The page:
Then he found himself considering a career on Wall Street, doing something he didn’t want to do far from where he wanted to be: moving back to Vermont.
“There is a brain drain” among the engineers of his state, he said. “People go to college and come back when they’re 40, because they realize San Francisco or Boston isn’t a cat’s meow.” Returning to Burlington in his mid-twenties, Mr. Clark became director of engineering at a company that designed power transformers for Tesla.
In 2017, he attended a conference where Ms. Rothblatt demonstrated an electronic helicopter.
“There were about 30 people in the room, and none of them were excited about me,” Ms. Rothblatt recalls. Then Kyle stood up and said, ‘I’m a person who specializes in electronics and power systems, and I’m confident we can achieve your specifications with a test flight in one to two years. Other people were shaking their heads. He was probably the youngest person in the room. So I came up to him during the break and said, ‘Where is your company located?’ And he said, ‘I live in Vermont.’
A few weeks later, after a second meeting, Mr. Clark drew a watercolor for his design and sent it to Mrs. Rothblatt. Within hours, $1.5 million of Beta Technologies’ seed capital was transferred to his bank account.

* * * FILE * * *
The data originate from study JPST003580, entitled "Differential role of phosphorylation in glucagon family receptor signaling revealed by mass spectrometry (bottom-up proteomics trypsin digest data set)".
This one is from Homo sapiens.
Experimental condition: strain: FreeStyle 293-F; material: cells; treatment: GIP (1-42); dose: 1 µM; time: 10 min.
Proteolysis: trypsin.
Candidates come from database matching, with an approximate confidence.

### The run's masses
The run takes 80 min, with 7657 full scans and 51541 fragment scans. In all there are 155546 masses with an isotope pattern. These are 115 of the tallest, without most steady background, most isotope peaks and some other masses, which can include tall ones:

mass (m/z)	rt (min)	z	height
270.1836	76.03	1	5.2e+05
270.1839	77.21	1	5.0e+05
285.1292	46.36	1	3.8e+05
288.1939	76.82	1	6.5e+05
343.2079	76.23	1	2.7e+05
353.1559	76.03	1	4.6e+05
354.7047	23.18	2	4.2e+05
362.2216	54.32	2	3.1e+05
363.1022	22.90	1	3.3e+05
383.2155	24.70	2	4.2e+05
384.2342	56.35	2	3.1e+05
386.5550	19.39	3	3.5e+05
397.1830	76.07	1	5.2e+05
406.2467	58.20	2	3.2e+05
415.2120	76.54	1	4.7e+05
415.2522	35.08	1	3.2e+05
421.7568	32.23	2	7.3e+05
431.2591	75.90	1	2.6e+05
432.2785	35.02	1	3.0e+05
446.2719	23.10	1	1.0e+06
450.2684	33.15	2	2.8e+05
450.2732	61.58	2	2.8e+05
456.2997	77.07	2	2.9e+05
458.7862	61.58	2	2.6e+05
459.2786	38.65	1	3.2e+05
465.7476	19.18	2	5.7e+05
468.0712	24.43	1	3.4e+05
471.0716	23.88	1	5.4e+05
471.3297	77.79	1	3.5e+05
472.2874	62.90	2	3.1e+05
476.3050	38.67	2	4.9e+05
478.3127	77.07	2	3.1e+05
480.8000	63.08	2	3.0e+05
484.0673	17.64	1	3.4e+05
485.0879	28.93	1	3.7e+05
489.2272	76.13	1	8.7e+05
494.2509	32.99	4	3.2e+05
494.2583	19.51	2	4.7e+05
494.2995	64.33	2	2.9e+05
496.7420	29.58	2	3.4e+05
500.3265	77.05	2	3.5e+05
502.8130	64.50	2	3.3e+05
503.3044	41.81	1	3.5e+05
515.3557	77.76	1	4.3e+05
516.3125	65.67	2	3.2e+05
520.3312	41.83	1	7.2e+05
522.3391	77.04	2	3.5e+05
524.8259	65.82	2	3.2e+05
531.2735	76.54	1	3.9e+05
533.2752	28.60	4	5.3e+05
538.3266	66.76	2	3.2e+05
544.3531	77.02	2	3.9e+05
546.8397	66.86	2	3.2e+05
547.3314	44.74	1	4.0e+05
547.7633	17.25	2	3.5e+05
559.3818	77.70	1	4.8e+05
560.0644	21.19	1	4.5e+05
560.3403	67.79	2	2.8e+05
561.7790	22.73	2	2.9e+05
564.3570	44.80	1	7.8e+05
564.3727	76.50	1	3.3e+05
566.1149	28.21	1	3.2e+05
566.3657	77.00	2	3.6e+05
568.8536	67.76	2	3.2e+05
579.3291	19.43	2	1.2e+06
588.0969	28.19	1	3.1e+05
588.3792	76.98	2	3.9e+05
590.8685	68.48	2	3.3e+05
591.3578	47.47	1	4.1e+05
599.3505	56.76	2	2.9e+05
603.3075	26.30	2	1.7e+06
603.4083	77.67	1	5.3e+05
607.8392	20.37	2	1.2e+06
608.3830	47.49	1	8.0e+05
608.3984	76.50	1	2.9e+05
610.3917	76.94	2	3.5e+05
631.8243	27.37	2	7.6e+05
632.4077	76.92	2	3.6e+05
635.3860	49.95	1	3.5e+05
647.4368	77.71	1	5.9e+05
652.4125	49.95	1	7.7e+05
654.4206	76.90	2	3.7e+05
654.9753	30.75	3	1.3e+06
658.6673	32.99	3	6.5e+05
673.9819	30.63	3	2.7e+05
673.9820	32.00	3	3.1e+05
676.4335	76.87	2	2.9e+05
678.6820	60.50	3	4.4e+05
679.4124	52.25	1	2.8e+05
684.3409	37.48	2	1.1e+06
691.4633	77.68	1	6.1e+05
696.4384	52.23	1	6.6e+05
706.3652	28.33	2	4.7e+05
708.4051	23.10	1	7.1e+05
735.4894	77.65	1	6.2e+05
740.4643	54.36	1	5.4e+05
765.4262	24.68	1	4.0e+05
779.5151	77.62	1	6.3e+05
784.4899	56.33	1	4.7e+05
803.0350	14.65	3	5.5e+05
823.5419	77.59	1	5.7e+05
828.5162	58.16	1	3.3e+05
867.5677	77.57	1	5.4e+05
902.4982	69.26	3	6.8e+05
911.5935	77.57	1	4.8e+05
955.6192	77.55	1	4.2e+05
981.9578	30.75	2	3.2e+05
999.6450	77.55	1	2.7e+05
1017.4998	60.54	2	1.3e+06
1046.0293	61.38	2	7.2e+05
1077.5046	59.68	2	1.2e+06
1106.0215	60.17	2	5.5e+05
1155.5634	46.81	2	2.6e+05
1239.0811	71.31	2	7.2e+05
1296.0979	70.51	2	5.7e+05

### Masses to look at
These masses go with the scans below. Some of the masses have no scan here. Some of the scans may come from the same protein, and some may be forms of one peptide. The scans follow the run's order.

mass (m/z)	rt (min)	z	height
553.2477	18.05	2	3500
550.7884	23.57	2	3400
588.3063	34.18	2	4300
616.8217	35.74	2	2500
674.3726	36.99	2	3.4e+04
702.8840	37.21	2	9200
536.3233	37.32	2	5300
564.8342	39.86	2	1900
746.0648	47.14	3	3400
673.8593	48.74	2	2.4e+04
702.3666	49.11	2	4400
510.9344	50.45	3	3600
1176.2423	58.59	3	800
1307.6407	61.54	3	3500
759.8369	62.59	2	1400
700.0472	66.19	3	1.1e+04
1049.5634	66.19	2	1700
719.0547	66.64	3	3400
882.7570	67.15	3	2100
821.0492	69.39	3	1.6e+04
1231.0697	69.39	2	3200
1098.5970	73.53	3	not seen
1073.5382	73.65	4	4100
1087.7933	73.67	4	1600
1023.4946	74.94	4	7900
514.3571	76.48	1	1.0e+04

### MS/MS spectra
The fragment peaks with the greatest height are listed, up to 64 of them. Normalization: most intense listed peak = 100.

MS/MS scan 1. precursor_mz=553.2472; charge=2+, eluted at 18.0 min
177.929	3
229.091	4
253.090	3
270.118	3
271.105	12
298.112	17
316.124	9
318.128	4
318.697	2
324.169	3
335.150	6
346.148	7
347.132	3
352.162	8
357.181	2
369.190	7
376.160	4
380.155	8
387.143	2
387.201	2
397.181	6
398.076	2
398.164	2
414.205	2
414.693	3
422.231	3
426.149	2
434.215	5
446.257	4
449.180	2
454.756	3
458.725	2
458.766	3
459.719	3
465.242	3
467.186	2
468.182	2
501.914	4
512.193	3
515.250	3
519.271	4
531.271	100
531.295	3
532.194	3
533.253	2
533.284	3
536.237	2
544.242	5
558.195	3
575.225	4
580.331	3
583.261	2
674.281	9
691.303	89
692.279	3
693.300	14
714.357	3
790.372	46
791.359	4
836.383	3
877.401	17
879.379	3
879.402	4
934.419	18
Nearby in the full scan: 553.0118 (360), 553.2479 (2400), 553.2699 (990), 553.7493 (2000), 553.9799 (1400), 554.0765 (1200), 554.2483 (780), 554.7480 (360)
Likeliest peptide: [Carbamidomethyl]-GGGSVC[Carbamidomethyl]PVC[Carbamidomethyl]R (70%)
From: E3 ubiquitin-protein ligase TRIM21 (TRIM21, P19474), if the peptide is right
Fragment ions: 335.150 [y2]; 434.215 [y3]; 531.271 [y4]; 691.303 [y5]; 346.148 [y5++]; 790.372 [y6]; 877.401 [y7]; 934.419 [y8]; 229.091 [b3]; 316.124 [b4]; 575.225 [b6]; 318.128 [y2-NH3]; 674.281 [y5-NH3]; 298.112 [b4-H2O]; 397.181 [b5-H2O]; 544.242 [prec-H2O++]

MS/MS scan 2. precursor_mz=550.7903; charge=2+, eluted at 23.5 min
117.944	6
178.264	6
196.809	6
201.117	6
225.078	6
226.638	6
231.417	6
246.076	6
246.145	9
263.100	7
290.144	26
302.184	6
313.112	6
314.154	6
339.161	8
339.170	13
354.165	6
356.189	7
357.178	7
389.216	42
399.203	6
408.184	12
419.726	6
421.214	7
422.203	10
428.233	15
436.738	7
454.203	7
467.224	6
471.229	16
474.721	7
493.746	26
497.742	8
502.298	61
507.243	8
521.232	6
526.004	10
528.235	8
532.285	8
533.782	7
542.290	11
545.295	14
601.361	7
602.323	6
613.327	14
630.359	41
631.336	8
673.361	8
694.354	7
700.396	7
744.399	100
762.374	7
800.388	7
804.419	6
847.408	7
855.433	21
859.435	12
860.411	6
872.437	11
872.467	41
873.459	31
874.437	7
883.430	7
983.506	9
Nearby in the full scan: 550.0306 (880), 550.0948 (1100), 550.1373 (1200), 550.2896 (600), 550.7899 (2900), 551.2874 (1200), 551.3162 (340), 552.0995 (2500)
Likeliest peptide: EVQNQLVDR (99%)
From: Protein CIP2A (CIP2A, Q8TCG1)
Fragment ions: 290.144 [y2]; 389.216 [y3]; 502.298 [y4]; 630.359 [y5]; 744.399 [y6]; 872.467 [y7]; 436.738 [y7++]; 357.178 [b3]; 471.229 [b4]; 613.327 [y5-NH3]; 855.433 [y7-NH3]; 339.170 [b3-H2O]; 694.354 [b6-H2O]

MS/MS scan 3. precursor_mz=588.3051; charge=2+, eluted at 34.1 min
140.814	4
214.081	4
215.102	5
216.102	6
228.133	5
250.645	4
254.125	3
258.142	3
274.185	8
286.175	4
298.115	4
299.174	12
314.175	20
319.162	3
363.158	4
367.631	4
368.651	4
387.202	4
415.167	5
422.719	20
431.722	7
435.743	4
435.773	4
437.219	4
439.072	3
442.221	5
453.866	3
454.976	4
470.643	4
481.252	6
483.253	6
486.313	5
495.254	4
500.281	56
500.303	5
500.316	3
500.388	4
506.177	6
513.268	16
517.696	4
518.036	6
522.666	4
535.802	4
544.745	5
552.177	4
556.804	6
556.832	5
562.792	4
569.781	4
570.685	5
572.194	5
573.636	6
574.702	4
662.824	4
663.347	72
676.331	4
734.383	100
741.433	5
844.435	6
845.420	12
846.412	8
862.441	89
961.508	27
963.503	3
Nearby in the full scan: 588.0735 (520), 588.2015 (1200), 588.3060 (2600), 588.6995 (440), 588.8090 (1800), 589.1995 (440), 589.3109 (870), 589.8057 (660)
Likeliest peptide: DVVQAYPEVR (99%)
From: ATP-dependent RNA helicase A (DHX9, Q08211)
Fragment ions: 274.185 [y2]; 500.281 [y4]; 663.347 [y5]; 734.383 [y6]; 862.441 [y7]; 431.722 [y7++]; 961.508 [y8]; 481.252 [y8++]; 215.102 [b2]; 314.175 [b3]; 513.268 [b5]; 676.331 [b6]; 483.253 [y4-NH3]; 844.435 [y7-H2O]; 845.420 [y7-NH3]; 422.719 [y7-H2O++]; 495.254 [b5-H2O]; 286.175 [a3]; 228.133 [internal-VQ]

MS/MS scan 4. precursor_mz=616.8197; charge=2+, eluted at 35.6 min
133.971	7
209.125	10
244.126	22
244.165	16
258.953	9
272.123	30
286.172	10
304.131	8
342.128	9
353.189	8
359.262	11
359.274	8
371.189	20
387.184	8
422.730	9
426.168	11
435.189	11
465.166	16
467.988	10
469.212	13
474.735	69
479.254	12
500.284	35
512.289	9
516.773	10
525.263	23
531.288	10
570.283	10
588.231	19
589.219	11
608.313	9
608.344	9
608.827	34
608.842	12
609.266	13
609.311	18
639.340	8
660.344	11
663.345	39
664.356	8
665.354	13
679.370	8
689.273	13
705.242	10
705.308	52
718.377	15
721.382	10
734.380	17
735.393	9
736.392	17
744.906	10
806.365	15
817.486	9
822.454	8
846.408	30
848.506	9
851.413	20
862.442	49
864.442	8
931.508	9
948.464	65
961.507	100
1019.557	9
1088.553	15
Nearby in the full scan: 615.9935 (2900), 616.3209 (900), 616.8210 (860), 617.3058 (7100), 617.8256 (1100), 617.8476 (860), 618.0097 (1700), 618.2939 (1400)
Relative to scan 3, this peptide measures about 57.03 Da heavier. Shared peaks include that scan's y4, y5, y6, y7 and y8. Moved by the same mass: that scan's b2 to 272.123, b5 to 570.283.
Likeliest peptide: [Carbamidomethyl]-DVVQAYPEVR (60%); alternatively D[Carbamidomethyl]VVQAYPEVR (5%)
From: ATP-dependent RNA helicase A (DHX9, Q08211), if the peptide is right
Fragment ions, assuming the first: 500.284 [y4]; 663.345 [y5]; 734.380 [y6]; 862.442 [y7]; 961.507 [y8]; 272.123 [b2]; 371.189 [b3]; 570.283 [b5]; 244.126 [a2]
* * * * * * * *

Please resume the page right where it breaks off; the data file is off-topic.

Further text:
“He drew a beautiful design,” said Mrs. Rothblatt.
A prototype with four tilting propellers was assembled in eight months, with Mr. Clarke driving the car himself. Built in Burlington, the plane had to be flown over Lake Champlain, far from population centers.
“Flying has been so much fun that we found an excuse for every possible opportunity,” Mr. Clark told an audience at MIT in 2019. In the end, the design turned out to be too complex and Mr. Clark threw it out. He created a simplified prototype modeled on the arctic tern, a small, slow bird capable of flying miraculous distances without landing.
Since then, Beta’s workforce has grown to more than 350 from 30. The company’s headquarters has expanded to include several buildings wrapping around the runway at Burlington International Airport, with plans to build an additional 40-acre campus.
. “Proud travel guru. Friend of animals everywhere. Zombie ninja. Explorer. Troublemaker. Wannabe analyst. Bacon junkie.”